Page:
Brisbane Times – Wendy Squires 12 Jan 2013
Amid the vacuous dross that spills from the silicone lips of celluloid stars, sometimes – and it is a rarity – a relevant comment will make it to print. This happened recently when Irish actor and father of two teenage boys, Liam Neeson, steered away from the usual promotional guff involving ”generous co-stars”, ”visionary directors” and ”getting in character” to deliver an unscripted and highly personal opinion. In Neeson’s case, one I passionately agree with. ”I’d hate to be a kid now, because we’re all inundated with so much information about sexuality coming at us from everywhere – the media, the advertising billboards, just everywhere – and it must be so confusing for them,” the 60-year-old told Ireland’s Catholic Herald. ”There’s a problem that, if you become overfamiliar with something, it moves from the sacred to almost the profane. The act is very, very special, you know. It’s full of mystery and wonder, and I’d hate us all to get to the stage where we just treat it lightly, because it deserves more than that … but times have changed since I was young, no doubt about it.”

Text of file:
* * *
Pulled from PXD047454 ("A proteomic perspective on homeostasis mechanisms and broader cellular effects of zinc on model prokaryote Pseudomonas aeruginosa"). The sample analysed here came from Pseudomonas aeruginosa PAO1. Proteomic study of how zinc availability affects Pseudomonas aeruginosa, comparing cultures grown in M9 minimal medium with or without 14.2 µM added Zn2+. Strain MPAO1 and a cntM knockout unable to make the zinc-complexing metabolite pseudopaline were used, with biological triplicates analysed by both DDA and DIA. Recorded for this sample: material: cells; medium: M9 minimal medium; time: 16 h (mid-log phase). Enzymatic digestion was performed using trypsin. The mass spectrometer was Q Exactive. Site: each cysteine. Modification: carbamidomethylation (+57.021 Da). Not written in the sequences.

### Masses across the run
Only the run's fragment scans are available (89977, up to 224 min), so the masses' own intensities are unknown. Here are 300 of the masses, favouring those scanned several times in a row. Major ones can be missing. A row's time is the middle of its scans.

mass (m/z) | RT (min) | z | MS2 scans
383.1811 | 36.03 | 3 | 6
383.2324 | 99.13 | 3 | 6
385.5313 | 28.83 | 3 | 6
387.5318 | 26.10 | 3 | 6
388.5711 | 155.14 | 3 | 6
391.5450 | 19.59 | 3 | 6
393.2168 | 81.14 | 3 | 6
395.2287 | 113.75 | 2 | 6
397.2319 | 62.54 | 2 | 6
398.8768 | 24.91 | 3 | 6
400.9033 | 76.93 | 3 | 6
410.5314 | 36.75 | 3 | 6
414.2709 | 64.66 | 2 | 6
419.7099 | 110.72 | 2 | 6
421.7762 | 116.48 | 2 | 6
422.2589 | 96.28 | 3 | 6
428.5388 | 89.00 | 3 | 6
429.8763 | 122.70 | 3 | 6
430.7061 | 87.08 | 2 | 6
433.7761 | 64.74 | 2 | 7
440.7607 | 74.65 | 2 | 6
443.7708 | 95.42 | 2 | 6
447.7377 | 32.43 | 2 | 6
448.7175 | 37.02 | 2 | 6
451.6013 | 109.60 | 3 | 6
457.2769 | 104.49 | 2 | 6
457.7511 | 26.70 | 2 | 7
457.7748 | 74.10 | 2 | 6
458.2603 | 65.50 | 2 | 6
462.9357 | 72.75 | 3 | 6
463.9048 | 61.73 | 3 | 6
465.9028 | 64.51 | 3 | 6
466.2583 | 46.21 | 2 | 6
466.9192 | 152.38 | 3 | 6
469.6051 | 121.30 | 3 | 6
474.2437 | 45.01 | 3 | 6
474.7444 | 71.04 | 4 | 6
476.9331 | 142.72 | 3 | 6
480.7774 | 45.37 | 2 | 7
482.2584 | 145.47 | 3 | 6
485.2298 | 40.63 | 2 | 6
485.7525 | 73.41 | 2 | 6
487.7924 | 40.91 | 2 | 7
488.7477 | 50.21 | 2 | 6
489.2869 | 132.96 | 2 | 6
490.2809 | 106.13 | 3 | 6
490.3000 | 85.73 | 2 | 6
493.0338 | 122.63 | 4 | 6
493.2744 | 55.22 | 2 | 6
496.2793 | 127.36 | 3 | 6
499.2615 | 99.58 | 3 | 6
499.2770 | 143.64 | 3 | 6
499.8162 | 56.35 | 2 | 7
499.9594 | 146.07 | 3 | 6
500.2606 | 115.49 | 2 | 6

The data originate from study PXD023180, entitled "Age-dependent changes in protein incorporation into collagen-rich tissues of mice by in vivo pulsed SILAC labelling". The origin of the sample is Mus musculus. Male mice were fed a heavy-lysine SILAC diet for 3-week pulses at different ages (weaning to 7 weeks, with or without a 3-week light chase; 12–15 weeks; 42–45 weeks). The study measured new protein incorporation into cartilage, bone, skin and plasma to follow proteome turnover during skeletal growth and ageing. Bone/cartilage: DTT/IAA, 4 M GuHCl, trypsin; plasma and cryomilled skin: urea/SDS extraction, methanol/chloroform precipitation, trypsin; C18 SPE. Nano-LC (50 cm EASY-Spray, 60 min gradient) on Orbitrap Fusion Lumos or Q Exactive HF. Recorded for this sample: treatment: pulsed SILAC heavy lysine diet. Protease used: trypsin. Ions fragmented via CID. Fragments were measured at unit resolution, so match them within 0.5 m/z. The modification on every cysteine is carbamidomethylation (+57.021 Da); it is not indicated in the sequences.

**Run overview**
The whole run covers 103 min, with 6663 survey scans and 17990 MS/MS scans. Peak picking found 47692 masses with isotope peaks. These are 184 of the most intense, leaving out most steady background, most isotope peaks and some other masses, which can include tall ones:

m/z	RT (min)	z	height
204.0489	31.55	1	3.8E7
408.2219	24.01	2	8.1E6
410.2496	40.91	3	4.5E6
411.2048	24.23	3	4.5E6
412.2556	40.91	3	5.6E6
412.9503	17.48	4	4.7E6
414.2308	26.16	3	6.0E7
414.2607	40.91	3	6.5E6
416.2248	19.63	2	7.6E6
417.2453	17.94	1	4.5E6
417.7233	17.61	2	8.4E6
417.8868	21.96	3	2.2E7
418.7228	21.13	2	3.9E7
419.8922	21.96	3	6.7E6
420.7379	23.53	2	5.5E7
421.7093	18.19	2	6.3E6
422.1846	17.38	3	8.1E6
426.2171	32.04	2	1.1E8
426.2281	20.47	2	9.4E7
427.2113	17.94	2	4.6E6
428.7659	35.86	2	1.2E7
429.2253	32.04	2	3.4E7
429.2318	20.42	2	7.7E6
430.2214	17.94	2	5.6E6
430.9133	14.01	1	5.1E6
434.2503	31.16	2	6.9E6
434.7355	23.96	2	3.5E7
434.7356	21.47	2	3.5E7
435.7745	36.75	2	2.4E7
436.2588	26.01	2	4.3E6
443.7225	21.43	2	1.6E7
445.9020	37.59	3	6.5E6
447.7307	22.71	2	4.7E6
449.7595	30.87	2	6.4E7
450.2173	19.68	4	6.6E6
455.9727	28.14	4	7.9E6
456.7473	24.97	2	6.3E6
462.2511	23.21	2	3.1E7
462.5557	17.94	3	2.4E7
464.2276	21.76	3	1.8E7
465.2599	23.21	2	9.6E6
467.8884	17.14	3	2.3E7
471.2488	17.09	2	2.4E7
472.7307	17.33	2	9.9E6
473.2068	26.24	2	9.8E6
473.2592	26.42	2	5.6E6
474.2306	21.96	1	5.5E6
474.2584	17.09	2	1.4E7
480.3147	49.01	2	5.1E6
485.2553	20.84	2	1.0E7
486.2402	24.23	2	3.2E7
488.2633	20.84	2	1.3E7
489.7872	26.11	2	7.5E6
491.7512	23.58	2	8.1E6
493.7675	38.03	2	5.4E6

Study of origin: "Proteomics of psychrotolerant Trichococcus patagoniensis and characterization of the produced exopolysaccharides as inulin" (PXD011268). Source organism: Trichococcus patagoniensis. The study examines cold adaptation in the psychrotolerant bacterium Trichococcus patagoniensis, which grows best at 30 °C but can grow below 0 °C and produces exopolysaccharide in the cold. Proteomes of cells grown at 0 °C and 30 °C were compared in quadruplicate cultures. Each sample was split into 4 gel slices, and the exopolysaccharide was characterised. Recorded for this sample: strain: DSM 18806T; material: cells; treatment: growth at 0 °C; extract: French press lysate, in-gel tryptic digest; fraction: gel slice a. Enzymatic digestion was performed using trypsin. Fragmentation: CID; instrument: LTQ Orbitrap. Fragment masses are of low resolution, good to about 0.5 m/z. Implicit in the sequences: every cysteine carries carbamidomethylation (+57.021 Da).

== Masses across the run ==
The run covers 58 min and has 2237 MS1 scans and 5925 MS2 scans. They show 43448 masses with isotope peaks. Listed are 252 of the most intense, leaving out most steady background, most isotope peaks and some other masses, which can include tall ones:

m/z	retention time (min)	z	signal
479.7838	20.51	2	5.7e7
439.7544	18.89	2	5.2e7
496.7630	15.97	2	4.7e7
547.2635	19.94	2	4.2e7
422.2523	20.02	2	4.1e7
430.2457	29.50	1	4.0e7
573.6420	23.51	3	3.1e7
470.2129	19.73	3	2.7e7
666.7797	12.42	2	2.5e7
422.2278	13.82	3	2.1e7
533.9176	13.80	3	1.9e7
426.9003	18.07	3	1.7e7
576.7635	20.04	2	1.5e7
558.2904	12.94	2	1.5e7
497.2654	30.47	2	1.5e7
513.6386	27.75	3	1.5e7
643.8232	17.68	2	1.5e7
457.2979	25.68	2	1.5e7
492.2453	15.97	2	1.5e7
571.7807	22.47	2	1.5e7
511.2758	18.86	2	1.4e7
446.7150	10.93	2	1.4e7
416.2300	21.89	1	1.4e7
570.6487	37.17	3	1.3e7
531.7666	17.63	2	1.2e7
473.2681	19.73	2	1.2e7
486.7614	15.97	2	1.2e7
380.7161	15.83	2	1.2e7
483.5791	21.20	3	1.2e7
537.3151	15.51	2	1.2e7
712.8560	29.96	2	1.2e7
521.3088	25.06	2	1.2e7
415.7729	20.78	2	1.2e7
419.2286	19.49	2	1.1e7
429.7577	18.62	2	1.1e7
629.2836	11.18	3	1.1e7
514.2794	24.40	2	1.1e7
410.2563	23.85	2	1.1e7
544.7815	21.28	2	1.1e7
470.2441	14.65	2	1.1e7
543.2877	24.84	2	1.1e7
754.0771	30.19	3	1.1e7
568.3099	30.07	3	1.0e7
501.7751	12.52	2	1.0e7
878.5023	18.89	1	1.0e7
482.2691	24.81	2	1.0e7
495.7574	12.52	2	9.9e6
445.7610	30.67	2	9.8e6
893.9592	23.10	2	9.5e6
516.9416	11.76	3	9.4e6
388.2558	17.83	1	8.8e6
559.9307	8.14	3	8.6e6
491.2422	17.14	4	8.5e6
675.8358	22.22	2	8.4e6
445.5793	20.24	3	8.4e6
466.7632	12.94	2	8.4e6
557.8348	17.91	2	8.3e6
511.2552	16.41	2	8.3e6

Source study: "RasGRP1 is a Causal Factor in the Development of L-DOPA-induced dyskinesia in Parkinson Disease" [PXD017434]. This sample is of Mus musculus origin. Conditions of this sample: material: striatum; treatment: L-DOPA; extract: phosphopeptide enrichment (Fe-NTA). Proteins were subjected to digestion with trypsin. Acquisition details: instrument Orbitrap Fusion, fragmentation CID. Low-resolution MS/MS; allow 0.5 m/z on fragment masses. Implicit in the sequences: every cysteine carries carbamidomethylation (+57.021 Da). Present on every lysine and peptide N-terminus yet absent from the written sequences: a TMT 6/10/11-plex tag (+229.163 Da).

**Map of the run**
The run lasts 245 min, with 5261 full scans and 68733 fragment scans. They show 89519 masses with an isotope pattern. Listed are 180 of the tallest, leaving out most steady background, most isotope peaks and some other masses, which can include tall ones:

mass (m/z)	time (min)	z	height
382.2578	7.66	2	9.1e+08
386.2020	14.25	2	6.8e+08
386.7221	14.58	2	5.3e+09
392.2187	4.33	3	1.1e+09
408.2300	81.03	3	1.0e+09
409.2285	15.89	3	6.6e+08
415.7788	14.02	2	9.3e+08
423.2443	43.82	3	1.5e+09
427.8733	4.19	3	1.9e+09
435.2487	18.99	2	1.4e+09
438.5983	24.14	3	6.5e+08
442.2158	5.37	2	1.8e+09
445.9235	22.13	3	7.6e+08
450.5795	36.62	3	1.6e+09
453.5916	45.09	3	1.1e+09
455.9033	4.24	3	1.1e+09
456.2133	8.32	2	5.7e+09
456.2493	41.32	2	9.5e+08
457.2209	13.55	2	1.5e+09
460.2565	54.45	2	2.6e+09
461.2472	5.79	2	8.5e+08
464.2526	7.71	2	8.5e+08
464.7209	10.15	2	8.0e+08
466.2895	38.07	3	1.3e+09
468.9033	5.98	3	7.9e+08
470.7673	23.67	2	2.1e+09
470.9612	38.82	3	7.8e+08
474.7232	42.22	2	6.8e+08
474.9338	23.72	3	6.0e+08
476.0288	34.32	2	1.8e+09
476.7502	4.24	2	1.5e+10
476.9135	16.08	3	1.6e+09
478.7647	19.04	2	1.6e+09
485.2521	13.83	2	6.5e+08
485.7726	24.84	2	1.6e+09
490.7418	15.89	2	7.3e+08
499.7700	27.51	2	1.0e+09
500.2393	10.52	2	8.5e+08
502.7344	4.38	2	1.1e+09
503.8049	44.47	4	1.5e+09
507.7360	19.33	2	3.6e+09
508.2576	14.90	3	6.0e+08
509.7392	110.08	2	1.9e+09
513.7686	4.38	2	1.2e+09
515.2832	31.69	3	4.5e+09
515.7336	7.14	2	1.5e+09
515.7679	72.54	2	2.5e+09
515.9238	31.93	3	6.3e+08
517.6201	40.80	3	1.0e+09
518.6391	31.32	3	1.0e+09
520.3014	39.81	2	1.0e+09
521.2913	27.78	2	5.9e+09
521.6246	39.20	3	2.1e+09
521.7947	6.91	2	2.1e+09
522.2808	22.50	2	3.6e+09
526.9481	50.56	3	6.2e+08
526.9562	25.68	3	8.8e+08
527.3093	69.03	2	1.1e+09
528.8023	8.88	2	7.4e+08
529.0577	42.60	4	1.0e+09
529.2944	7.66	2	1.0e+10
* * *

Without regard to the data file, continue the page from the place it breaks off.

….As a father of 16 and 17-year-old sons, Neeson is right to despair. The art of learning about sex through trust, time and tenderness has left the building, it seems. And it’s not coming back for an encore any time soon. There are myriad reasons why sex has become so debased in society it has been almost rendered an ablution, going from something magical to mechanical, from a gift of love to subservient surrender. About now it’s my duty to raise my arm and declare ”mea culpa” because, as a magazine writer and editor who has commissioned and written innumerable ”how to satisfy him in bed” articles, I have most definitely contributed to the problem. And I’m not proud of it. But it takes more than magazines to turn what should be a spiritual act into a routine release, a sexier version of a sneeze. I blame porn. I blame advertising.
I blame Western religion. I blame the endemic rise of narcissism as the norm. I blame the near extinction of respect and romance in society. Sex sells may be a marketing truism, but the cost is often self-esteem, safety and sanity.